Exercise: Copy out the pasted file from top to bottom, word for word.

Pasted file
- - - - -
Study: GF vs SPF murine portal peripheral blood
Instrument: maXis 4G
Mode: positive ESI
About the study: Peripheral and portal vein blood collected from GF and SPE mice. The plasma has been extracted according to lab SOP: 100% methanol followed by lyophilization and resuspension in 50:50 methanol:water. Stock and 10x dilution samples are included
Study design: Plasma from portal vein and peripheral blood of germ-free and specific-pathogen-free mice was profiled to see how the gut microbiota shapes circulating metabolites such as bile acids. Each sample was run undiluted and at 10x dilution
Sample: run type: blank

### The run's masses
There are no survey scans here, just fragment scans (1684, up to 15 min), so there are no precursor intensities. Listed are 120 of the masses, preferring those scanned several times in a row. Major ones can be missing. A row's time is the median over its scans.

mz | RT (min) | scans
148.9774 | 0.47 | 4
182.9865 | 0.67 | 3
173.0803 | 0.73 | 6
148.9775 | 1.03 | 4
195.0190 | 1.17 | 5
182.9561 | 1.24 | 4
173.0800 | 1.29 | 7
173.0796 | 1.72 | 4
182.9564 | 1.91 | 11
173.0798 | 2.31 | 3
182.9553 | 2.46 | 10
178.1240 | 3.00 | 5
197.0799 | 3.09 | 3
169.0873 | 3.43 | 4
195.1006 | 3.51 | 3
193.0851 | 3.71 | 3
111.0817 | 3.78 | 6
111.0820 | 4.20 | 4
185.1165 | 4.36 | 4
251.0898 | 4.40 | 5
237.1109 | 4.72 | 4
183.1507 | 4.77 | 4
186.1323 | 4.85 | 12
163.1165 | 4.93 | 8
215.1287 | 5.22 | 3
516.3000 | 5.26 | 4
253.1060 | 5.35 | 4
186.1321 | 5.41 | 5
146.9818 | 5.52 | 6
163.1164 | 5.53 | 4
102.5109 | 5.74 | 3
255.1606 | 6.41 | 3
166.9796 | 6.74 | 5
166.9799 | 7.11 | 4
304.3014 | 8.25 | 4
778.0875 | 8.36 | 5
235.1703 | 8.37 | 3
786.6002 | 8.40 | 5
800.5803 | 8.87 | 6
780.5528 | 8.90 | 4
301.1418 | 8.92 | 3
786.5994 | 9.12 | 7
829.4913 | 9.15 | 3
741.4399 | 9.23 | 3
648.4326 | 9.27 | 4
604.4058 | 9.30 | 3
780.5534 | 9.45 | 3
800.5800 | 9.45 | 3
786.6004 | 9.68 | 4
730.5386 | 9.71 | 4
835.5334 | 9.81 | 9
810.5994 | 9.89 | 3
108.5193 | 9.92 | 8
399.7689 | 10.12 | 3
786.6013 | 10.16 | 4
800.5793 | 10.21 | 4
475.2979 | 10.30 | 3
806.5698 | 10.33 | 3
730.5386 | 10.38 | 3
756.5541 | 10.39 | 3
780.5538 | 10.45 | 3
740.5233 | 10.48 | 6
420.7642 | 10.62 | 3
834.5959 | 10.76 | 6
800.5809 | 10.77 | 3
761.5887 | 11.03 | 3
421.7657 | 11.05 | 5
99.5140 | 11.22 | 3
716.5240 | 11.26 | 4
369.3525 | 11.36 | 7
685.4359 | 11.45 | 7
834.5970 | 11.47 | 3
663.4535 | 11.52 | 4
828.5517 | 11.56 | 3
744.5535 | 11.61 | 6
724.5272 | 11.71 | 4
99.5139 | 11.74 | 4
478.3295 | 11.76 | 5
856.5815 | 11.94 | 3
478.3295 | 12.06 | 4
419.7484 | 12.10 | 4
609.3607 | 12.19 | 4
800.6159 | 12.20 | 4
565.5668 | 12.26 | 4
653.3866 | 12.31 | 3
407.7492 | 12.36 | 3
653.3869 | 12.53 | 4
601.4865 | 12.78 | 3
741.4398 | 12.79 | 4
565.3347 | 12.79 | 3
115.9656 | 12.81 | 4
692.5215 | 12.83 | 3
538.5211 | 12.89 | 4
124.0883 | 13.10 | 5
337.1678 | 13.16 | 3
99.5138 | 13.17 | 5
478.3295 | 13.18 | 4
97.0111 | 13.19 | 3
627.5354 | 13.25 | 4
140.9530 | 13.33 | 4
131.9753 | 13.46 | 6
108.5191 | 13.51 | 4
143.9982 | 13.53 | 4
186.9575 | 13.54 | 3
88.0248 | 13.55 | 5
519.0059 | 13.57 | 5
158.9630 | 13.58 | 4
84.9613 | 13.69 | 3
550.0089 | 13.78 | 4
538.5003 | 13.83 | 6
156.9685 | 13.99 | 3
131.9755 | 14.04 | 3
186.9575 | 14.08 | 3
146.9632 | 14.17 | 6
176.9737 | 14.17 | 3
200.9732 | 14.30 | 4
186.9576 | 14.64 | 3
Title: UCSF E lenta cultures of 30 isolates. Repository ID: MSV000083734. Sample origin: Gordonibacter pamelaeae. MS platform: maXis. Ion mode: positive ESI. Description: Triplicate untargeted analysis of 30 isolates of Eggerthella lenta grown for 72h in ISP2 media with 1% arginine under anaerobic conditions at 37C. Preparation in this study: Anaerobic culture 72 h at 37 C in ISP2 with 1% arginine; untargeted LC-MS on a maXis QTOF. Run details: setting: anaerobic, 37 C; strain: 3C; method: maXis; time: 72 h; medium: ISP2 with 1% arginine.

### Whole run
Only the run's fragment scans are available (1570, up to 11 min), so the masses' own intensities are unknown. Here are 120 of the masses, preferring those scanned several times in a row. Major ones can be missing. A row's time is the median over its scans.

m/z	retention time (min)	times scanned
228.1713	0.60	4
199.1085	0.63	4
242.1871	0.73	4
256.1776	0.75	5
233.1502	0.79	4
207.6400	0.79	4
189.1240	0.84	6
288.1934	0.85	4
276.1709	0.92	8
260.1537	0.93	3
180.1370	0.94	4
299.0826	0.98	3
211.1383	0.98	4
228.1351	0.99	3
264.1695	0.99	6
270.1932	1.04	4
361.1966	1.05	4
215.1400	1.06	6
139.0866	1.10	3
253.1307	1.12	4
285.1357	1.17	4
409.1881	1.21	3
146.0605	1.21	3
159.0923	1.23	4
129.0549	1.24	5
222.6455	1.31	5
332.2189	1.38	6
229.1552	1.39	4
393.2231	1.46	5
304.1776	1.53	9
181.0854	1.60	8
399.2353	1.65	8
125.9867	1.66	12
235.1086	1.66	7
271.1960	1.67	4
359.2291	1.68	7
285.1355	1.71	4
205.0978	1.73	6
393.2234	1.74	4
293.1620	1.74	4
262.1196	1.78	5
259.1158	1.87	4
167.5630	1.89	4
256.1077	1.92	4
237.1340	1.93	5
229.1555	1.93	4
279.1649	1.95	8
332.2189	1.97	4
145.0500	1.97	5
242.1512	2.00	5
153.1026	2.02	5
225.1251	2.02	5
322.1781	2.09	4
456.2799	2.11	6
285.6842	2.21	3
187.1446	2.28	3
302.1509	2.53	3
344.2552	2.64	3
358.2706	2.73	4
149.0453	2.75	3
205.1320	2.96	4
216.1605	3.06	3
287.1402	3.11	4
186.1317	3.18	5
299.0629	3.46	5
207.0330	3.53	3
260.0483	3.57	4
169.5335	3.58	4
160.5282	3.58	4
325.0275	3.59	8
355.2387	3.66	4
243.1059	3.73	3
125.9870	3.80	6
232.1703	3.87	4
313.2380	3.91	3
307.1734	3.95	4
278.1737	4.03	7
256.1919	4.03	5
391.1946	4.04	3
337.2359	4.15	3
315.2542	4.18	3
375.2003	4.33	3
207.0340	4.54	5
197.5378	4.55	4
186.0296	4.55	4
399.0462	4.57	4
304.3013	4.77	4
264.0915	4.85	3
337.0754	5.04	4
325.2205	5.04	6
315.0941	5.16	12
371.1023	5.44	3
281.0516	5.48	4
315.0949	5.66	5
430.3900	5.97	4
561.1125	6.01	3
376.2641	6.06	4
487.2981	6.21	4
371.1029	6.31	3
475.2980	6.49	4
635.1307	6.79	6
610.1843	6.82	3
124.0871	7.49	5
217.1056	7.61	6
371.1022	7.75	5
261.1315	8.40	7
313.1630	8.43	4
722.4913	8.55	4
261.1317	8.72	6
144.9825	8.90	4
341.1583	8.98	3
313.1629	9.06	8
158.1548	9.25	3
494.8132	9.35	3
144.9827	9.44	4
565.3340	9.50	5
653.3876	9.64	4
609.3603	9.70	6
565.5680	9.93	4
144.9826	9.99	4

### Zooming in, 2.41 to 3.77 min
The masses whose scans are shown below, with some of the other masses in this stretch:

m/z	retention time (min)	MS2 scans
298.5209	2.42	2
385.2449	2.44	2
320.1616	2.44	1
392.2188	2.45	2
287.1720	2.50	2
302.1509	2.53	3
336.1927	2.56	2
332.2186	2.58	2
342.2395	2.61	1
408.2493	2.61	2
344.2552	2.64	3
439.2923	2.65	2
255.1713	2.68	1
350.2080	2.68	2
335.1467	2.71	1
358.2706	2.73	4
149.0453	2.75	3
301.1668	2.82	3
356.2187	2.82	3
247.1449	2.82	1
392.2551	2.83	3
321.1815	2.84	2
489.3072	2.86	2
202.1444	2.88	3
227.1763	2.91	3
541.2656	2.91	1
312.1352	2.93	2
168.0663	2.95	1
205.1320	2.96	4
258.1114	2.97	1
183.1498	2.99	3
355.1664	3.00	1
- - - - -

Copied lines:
Study: GF vs SPF murine portal peripheral blood
Instrument: maXis 4G
Mode: positive ESI
About the study: Peripheral and portal vein blood collected from GF and SPE mice. The plasma has been extracted according to lab SOP: 100% methanol followed by lyophilization and resuspension in 50:50 methanol:water. Stock and 10x dilution samples are included
Study design: Plasma from portal vein and peripheral blood of germ-free and specific-pathogen-free mice was profiled to see how the gut microbiota shapes circulating metabolites such as bile acids. Each sample was run undiluted and at 10x dilution
Sample: run type: blank

### The run's masses
There are no survey scans here, just fragment scans (1684, up to 15 min), so there are no precursor intensities. Listed are 120 of the masses, preferring those scanned several times in a row. Major ones can be missing. A row's time is the median over its scans.

mz | RT (min) | scans
148.9774 | 0.47 | 4
182.9865 | 0.67 | 3
173.0803 | 0.73 | 6
148.9775 | 1.03 | 4
195.0190 | 1.17 | 5
182.9561 | 1.24 | 4
173.0800 | 1.29 | 7
173.0796 | 1.72 | 4
182.9564 | 1.91 | 11
173.0798 | 2.31 | 3
182.9553 | 2.46 | 10
178.1240 | 3.00 | 5
197.0799 | 3.09 | 3
169.0873 | 3.43 | 4
195.1006 | 3.51 | 3
193.0851 | 3.71 | 3
111.0817 | 3.78 | 6
111.0820 | 4.20 | 4
185.1165 | 4.36 | 4
251.0898 | 4.40 | 5
237.1109 | 4.72 | 4
183.1507 | 4.77 | 4
186.1323 | 4.85 | 12
163.1165 | 4.93 | 8
215.1287 | 5.22 | 3
516.3000 | 5.26 | 4
253.1060 | 5.35 | 4
186.1321 | 5.41 | 5
146.9818 | 5.52 | 6
163.1164 | 5.53 | 4
102.5109 | 5.74 | 3
255.1606 | 6.41 | 3
166.9796 | 6.74 | 5
166.9799 | 7.11 | 4
304.3014 | 8.25 | 4
778.0875 | 8.36 | 5
235.1703 | 8.37 | 3
786.6002 | 8.40 | 5
800.5803 | 8.87 | 6
780.5528 | 8.90 | 4
301.1418 | 8.92 | 3
786.5994 | 9.12 | 7
829.4913 | 9.15 | 3
741.4399 | 9.23 | 3
648.4326 | 9.27 | 4
604.4058 | 9.30 | 3
780.5534 | 9.45 | 3
800.5800 | 9.45 | 3
786.6004 | 9.68 | 4
730.5386 | 9.71 | 4
835.5334 | 9.81 | 9
810.5994 | 9.89 | 3
108.5193 | 9.92 | 8
399.7689 | 10.12 | 3
786.6013 | 10.16 | 4
800.5793 | 10.21 | 4
475.2979 | 10.30 | 3
806.5698 | 10.33 | 3
730.5386 | 10.38 | 3
756.5541 | 10.39 | 3
780.5538 | 10.45 | 3
740.5233 | 10.48 | 6
420.7642 | 10.62 | 3
834.5959 | 10.76 | 6
800.5809 | 10.77 | 3
761.5887 | 11.03 | 3
421.7657 | 11.05 | 5
99.5140 | 11.22 | 3
716.5240 | 11.26 | 4
369.3525 | 11.36 | 7
685.4359 | 11.45 | 7
834.5970 | 11.47 | 3
663.4535 | 11.52 | 4
828.5517 | 11.56 | 3
744.5535 | 11.61 | 6
724.5272 | 11.71 | 4
99.5139 | 11.74 | 4
478.3295 | 11.76 | 5
856.5815 | 11.94 | 3
478.3295 | 12.06 | 4
419.7484 | 12.10 | 4
609.3607 | 12.19 | 4
800.6159 | 12.20 | 4
565.5668 | 12.26 | 4
653.3866 | 12.31 | 3
407.7492 | 12.36 | 3
653.3869 | 12.53 | 4
601.4865 | 12.78 | 3
741.4398 | 12.79 | 4
565.3347 | 12.79 | 3
115.9656 | 12.81 | 4
692.5215 | 12.83 | 3
538.5211 | 12.89 | 4
124.0883 | 13.10 | 5
337.1678 | 13.16 | 3
99.5138 | 13.17 | 5
478.3295 | 13.18 | 4
97.0111 | 13.19 | 3
627.5354 | 13.25 | 4
140.9530 | 13.33 | 4
131.9753 | 13.46 | 6
108.5191 | 13.51 | 4
143.9982 | 13.53 | 4
186.9575 | 13.54 | 3
88.0248 | 13.55 | 5
519.0059 | 13.57 | 5
158.9630 | 13.58 | 4
84.9613 | 13.69 | 3
550.0089 | 13.78 | 4
538.5003 | 13.83 | 6
156.9685 | 13.99 | 3
131.9755 | 14.04 | 3
186.9575 | 14.08 | 3
146.9632 | 14.17 | 6
176.9737 | 14.17 | 3
200.9732 | 14.30 | 4
186.9576 | 14.64 | 3
Title: UCSF E lenta cultures of 30 isolates. Repository ID: MSV000083734. Sample origin: Gordonibacter pamelaeae. MS platform: maXis. Ion mode: positive ESI. Description: Triplicate untargeted analysis of 30 isolates of Eggerthella lenta grown for 72h in ISP2 media with 1% arginine under anaerobic conditions at 37C. Preparation in this study: Anaerobic culture 72 h at 37 C in ISP2 with 1% arginine; untargeted LC-MS on a maXis QTOF. Run details: setting: anaerobic, 37 C; strain: 3C; method: maXis; time: 72 h; medium: ISP2 with 1% arginine.

### Whole run
Only the run's fragment scans are available (1570, up to 11 min), so the masses' own intensities are unknown. Here are 120 of the masses, preferring those scanned several times in a row. Major ones can be missing. A row's time is the median over its scans.

m/z	retention time (min)	times scanned
228.1713	0.60	4
199.1085	0.63	4
242.1871	0.73	4
256.1776	0.75	5
233.1502	0.79	4
207.6400	0.79	4
189.1240	0.84	6
288.1934	0.85	4
276.1709	0.92	8
260.1537	0.93	3
180.1370	0.94	4
299.0826	0.98	3
211.1383	0.98	4
228.1351	0.99	3
264.1695	0.99	6
270.1932	1.04	4
361.1966	1.05	4
215.1400	1.06	6
139.0866	1.10	3
253.1307	1.12	4
285.1357	1.17	4
409.1881	1.21	3
146.0605	1.21	3
159.0923	1.23	4
129.0549	1.24	5
222.6455	1.31	5
332.2189	1.38	6
229.1552	1.39	4
393.2231	1.46	5
304.1776	1.53	9
181.0854	1.60	8
399.2353	1.65	8
125.9867	1.66	12
235.1086	1.66	7
271.1960	1.67	4
359.2291	1.68	7
285.1355	1.71	4
205.0978	1.73	6
393.2234	1.74	4
293.1620	1.74	4
262.1196	1.78	5
259.1158	1.87	4
167.5630	1.89	4
256.1077	1.92	4
237.1340	1.93	5
229.1555	1.93	4
279.1649	1.95	8
332.2189	1.97	4
145.0500	1.97	5
242.1512	2.00	5
153.1026	2.02	5
225.1251	2.02	5
322.1781	2.09	4
456.2799	2.11	6
285.6842	2.21	3
187.1446	2.28	3
302.1509	2.53	3
344.2552	2.64	3
358.2706	2.73	4
149.0453	2.75	3
205.1320	2.96	4
216.1605	3.06	3
287.1402	3.11	4
186.1317	3.18	5
299.0629	3.46	5
207.0330	3.53	3
260.0483	3.57	4
169.5335	3.58	4
160.5282	3.58	4
325.0275	3.59	8
355.2387	3.66	4
243.1059	3.73	3
125.9870	3.80	6
232.1703	3.87	4
313.2380	3.91	3
307.1734	3.95	4
278.1737	4.03	7
256.1919	4.03	5
391.1946	4.04	3
337.2359	4.15	3
315.2542	4.18	3
375.2003	4.33	3
207.0340	4.54	5
197.5378	4.55	4
186.0296	4.55	4
399.0462	4.57	4
304.3013	4.77	4
264.0915	4.85	3
337.0754	5.04	4
325.2205	5.04	6
315.0941	5.16	12
371.1023	5.44	3
281.0516	5.48	4
315.0949	5.66	5
430.3900	5.97	4
561.1125	6.01	3
376.2641	6.06	4
487.2981	6.21	4
371.1029	6.31	3
475.2980	6.49	4
635.1307	6.79	6
610.1843	6.82	3
124.0871	7.49	5
217.1056	7.61	6
371.1022	7.75	5
261.1315	8.40	7
313.1630	8.43	4
722.4913	8.55	4
261.1317	8.72	6
144.9825	8.90	4
341.1583	8.98	3
313.1629	9.06	8
158.1548	9.25	3
494.8132	9.35	3
144.9827	9.44	4
565.3340	9.50	5
653.3876	9.64	4
609.3603	9.70	6
565.5680	9.93	4
144.9826	9.99	4

### Zooming in, 2.41 to 3.77 min
The masses whose scans are shown below, with some of the other masses in this stretch:

m/z	retention time (min)	MS2 scans
298.5209	2.42	2
385.2449	2.44	2
320.1616	2.44	1
392.2188	2.45	2
287.1720	2.50	2
302.1509	2.53	3
336.1927	2.56	2
332.2186	2.58	2
342.2395	2.61	1
408.2493	2.61	2
344.2552	2.64	3
439.2923	2.65	2
255.1713	2.68	1
350.2080	2.68	2
335.1467	2.71	1
358.2706	2.73	4
149.0453	2.75	3
301.1668	2.82	3
356.2187	2.82	3
247.1449	2.82	1
392.2551	2.83	3
321.1815	2.84	2
489.3072	2.86	2
202.1444	2.88	3
227.1763	2.91	3
541.2656	2.91	1
312.1352	2.93	2
168.0663	2.95	1
205.1320	2.96	4
258.1114	2.97	1
183.1498	2.99	3
355.1664	3.00	1